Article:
Photo Credits: sunset, two faces, moai backs, moai
Saturday, August 20, 2011
The mere mention of the word viking conjures images of wild unruly men in horned helmets sailing the seas in magnificent wooden sailing ships and raiding, plundering and pillaging lands across Europe. While science has since shown that Vikings were more civilised than their reputation and didn’t wear horned helmets, they were undoubtedly master ship builders and mariners.
Three superb Viking ships are on display in the purpose-built Oslo Viking Ship Museum (Vikingskiphuset). Fortuitously discovered over 100 years ago in a remarkable embalmed state in various local clay bogs that acted as ritual burial mounds, two of the ships are near complete.
On entering the museum, the Oseberg stands majestically for all to view. Discovered as a grave in 1904, a Viking Queen was buried with the Oseberg to aid her marine passage to the next life. At 22 metres in length with fifteen pairs of rowing positions, the Oseberg was constructed in the early 800s for access to fjords and coastal waters. It is carved in magical detail with superb swirling bow and stern features and ornate patterns of Norse sagas and gods carved on its sides.
From the viewing platform, the ship’s construction can be seen with long sweeping planks of wood joined together to form the spine of the ship before cross ribs were nailed to provide the ship’s strength. The mast adds the option of sailing to that of rowing.
Sadly looted of its most valuable treasures, the burial area held two bodies along with textiles, leather shoes, tools, cooking utensils, buckets (one with a few wild apples) and wooden carvings – all made by skilled artisans and in remarkable condition after 1,200 years. These findings are especially valued as they rarely survive the ravages of over a thousand years.
Three regal carved wooden beds and the frames of two tents offer comfortable evenings for the buried queen. An intricately carved ash and oak cart designed for two horses seems strange with the lack of roads but has a well-thought design with the carriage being demountable. Along with the cart are four horse-drawn sleds also featuring ornate carvings and clever engineering to enable easy transportation in the winter months.
Turning right, the Tune ship is the smallest of the three ships and in considerable disrepair. With only part of the keel of the ship left, it shows the advanced construction in some detail but little else.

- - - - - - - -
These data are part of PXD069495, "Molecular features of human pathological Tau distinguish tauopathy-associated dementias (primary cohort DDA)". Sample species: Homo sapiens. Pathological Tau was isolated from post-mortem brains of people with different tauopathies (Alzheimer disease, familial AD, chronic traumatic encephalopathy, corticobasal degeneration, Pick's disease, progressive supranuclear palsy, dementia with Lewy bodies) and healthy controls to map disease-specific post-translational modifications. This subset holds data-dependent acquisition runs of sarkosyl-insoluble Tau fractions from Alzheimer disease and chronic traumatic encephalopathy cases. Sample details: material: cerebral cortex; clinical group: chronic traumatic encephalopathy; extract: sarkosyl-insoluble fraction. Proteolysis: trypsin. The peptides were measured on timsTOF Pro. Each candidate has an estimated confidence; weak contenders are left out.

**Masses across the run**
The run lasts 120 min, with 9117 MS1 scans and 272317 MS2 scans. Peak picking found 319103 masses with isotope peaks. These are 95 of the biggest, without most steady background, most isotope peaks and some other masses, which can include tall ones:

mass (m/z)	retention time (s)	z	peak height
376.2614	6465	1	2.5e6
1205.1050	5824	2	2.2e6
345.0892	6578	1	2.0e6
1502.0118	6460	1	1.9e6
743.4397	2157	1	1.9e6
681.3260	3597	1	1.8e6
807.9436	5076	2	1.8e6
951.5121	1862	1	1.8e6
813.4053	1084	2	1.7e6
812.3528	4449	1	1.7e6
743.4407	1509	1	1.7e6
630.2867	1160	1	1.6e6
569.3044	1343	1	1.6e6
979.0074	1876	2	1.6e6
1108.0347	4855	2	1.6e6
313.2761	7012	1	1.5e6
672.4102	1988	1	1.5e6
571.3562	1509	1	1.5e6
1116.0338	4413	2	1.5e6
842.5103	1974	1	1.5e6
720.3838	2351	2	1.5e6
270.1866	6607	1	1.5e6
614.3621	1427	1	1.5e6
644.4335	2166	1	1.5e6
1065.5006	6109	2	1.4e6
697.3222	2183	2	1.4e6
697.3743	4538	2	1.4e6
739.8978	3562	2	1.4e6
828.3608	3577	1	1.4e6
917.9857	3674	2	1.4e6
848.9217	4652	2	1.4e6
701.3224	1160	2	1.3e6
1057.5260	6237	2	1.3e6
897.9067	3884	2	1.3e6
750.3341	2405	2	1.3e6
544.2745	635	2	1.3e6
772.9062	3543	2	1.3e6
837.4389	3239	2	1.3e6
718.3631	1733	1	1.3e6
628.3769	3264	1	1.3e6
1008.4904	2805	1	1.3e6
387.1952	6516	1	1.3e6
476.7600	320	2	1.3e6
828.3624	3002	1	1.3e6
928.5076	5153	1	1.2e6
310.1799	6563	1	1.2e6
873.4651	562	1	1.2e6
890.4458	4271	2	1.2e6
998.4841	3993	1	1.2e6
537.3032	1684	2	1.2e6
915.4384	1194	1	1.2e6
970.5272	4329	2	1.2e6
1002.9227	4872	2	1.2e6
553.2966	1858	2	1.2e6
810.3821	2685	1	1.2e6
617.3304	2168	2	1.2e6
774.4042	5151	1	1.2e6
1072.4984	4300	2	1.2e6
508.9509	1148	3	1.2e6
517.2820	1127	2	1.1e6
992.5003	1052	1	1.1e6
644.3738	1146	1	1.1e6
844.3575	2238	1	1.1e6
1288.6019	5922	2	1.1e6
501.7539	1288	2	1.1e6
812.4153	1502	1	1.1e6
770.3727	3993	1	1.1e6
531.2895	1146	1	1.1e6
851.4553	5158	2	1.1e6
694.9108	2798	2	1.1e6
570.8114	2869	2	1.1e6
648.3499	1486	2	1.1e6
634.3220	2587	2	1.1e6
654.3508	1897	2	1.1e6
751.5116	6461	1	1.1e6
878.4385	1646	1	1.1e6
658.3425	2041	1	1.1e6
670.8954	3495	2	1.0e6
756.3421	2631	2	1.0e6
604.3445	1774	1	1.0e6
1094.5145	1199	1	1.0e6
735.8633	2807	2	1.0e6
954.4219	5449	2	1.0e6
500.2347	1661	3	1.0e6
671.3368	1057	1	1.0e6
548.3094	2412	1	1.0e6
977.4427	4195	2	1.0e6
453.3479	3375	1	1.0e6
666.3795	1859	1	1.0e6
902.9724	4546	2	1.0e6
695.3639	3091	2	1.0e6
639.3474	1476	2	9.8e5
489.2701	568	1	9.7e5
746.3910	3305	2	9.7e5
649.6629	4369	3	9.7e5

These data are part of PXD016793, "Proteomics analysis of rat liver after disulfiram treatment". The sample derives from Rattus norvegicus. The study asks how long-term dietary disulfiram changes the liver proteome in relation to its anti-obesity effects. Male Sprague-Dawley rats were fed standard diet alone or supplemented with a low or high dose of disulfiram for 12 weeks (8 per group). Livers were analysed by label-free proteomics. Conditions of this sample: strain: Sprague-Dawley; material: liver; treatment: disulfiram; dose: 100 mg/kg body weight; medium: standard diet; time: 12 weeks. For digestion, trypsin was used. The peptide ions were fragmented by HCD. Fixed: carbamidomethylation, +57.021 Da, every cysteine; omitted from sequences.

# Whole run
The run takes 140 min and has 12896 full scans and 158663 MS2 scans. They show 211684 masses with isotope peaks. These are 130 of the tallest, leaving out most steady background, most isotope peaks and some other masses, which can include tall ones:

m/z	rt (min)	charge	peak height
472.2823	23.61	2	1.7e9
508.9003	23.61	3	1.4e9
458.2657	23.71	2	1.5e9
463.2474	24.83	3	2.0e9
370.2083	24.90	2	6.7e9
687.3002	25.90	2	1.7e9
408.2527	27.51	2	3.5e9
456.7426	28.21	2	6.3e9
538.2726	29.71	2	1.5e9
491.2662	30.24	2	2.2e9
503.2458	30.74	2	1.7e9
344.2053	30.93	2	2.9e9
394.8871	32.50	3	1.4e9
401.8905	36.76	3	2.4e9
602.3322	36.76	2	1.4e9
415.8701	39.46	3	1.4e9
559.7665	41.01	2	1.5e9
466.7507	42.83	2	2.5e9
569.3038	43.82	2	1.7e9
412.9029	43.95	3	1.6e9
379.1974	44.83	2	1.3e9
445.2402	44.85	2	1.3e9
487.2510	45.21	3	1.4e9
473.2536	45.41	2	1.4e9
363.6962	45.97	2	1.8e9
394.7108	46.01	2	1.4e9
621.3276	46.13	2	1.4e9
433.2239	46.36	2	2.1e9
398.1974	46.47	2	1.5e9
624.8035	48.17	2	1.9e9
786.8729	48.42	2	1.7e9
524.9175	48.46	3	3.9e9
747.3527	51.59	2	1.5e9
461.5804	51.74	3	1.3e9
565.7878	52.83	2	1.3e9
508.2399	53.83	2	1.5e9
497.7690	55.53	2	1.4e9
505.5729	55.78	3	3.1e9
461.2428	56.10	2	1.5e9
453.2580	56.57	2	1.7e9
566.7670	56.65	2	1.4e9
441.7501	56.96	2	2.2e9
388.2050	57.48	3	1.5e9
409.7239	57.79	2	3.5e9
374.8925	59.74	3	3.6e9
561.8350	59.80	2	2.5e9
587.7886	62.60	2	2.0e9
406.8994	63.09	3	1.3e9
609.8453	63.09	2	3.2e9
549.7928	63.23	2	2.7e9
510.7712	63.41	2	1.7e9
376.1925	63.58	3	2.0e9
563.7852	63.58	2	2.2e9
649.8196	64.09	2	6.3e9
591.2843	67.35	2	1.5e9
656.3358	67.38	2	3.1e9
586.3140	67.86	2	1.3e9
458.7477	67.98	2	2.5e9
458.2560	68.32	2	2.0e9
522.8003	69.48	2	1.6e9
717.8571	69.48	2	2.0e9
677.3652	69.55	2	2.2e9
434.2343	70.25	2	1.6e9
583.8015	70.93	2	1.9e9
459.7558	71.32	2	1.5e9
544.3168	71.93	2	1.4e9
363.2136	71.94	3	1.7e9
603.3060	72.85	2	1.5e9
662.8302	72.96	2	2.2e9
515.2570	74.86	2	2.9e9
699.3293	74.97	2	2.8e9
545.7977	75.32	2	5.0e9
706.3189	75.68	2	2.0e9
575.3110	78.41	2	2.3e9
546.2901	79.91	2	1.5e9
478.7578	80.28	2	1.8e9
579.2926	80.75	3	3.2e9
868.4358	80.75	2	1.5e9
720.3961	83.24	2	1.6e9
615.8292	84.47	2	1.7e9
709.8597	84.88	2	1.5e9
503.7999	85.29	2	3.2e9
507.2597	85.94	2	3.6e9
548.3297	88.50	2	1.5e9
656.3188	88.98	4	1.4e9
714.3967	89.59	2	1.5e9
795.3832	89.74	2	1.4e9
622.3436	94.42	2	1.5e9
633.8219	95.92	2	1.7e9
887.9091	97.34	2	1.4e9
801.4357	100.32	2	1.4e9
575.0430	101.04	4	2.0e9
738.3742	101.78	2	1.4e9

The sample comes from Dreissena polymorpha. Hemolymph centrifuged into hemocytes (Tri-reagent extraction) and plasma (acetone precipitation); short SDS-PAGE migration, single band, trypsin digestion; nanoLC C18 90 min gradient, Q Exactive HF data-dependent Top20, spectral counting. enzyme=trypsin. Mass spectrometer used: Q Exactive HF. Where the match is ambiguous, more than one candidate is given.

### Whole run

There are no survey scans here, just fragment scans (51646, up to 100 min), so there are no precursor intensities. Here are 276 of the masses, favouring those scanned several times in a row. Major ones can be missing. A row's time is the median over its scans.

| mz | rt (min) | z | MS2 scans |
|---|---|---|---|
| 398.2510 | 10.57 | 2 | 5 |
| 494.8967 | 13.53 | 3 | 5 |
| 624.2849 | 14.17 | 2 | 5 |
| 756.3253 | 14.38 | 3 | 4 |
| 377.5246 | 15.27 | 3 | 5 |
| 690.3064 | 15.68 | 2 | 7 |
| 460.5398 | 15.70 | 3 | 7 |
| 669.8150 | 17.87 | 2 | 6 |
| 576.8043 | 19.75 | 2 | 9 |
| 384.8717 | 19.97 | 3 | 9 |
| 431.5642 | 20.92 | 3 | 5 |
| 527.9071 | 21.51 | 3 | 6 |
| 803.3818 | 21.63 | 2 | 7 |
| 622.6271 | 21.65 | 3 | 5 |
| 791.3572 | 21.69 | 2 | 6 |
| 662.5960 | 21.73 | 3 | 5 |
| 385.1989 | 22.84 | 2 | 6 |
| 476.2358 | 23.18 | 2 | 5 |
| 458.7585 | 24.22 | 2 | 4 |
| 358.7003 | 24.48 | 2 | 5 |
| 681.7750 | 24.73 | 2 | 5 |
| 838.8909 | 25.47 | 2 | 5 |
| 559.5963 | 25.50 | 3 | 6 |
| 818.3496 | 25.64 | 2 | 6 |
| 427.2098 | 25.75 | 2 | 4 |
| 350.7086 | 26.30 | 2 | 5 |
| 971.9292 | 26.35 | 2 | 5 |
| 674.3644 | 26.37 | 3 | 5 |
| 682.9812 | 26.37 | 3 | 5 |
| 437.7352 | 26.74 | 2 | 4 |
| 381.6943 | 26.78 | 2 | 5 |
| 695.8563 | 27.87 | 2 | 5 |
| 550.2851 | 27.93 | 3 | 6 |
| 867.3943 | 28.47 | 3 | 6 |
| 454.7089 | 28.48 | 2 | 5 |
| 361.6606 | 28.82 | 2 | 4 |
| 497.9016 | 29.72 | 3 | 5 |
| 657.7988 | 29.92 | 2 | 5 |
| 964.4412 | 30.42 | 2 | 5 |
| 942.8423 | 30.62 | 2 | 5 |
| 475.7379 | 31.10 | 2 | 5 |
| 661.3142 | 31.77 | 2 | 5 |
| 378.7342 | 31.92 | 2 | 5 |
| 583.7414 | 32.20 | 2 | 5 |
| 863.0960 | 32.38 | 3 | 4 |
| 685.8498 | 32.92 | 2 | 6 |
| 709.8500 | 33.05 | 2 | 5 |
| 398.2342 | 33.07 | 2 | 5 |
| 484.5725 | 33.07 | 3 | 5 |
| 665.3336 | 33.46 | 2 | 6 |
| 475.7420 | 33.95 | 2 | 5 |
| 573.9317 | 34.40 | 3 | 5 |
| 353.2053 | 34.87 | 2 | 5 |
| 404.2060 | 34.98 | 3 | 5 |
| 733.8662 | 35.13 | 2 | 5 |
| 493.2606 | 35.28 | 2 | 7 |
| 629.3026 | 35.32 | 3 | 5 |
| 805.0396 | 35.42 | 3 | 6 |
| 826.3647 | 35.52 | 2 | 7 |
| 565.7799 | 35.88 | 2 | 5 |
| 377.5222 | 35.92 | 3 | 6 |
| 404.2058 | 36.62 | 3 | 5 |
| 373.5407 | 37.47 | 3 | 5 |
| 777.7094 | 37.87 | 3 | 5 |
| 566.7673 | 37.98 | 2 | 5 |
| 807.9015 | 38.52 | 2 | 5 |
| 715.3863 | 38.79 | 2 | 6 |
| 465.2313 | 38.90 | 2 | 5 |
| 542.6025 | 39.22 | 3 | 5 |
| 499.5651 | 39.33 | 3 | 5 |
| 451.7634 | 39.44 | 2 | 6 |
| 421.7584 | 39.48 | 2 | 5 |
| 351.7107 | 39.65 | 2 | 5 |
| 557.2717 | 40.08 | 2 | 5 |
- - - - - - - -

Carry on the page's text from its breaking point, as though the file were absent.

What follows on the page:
At the other end of the museum is the Gokstad. In contrast to the Oseberg, the Gokstad (built in the late 800s) is a Viking longship and far more seaworthy with its beautifully crafted broad base, high sides, hatches for the oar holes (when sailing) and strengthened keel. Less ornate and ceremonial and capable of war, the ship was discovered with 64 wooden shields for a crew as large as seventy. A copy of the Gokstad successfully sailed from Norway to the United States. While a sizable ship, every ounce of legendary Viking toughness, resourcefulness and persistence must have been needed to travel the harsh Arctic seas and conduct the long journey to North America.
Again, being a grave site, the ship was discovered with a variety of household materials, animals and harnesses for horses. The timber burial chamber and a pair of small boats are displayed in the Tune room.
The Viking Ship Museum is a superb collection of 1,200 year old relics highlighting the craftsmanship and artisanship of a highly advanced maritime civilisation. Along with the extraordinary Vigeland Sculpture Park, the museum is an Oslo highlight bringing to life the Viking way of living and a chance to revel in their complex society and admire their remarkable seamanship in a well-presented showcase.
Note:Visit Viking Ship Museum website for more detail. Click on lefthand menu (in Norwegian) for main highlights of the museum.
Photo Credit: cart
Thursday, August 18, 2011
Inaccessible by road, Juneau is nestled along the beautiful Gastineau Channel underneath towering mountains. Inundated with cruise ships in the summer months, large vessels carefully jockey for position in the narrow channel as viewed from the magnificent vantage point on Mt Roberts. Juneau has some superb natural sights and wildlife including Mendenhall Glacier that carves its way through the mountains only a few miles outside Alaska's capital.
Tuesday, August 16, 2011
guest post by Mohamed Khazma
Dazzling away in the Mediterranean sun, the island of Ibiza is home to hedonists. Four months in a year Ibiza is turned into a clubber's paradise, it holds its status to date as the world's best clubbing destination. Trapping the biggest parties in the world into one location is a virtue of insanity, but it somehow manages to keep order and sustain its worldwide reputation.
Ibiza, however is far from just a playground of booze and music, it still to this day holds its own historical significance and reputation for a beach / adventure like destination to match the rest of the Mediterranean islands.
By day, the thousands of clubbers visiting the island will try and find a cure from the previous night and ready their adrenaline for the next night of boozing. Ibiza’s countless and sublime clear water beaches are just one cure, with this setting, the beaches provide a platform to allow access for diving, windsurfing, sailing, jet skiing, parachute sailing, banana rides and boat rentals – to name some.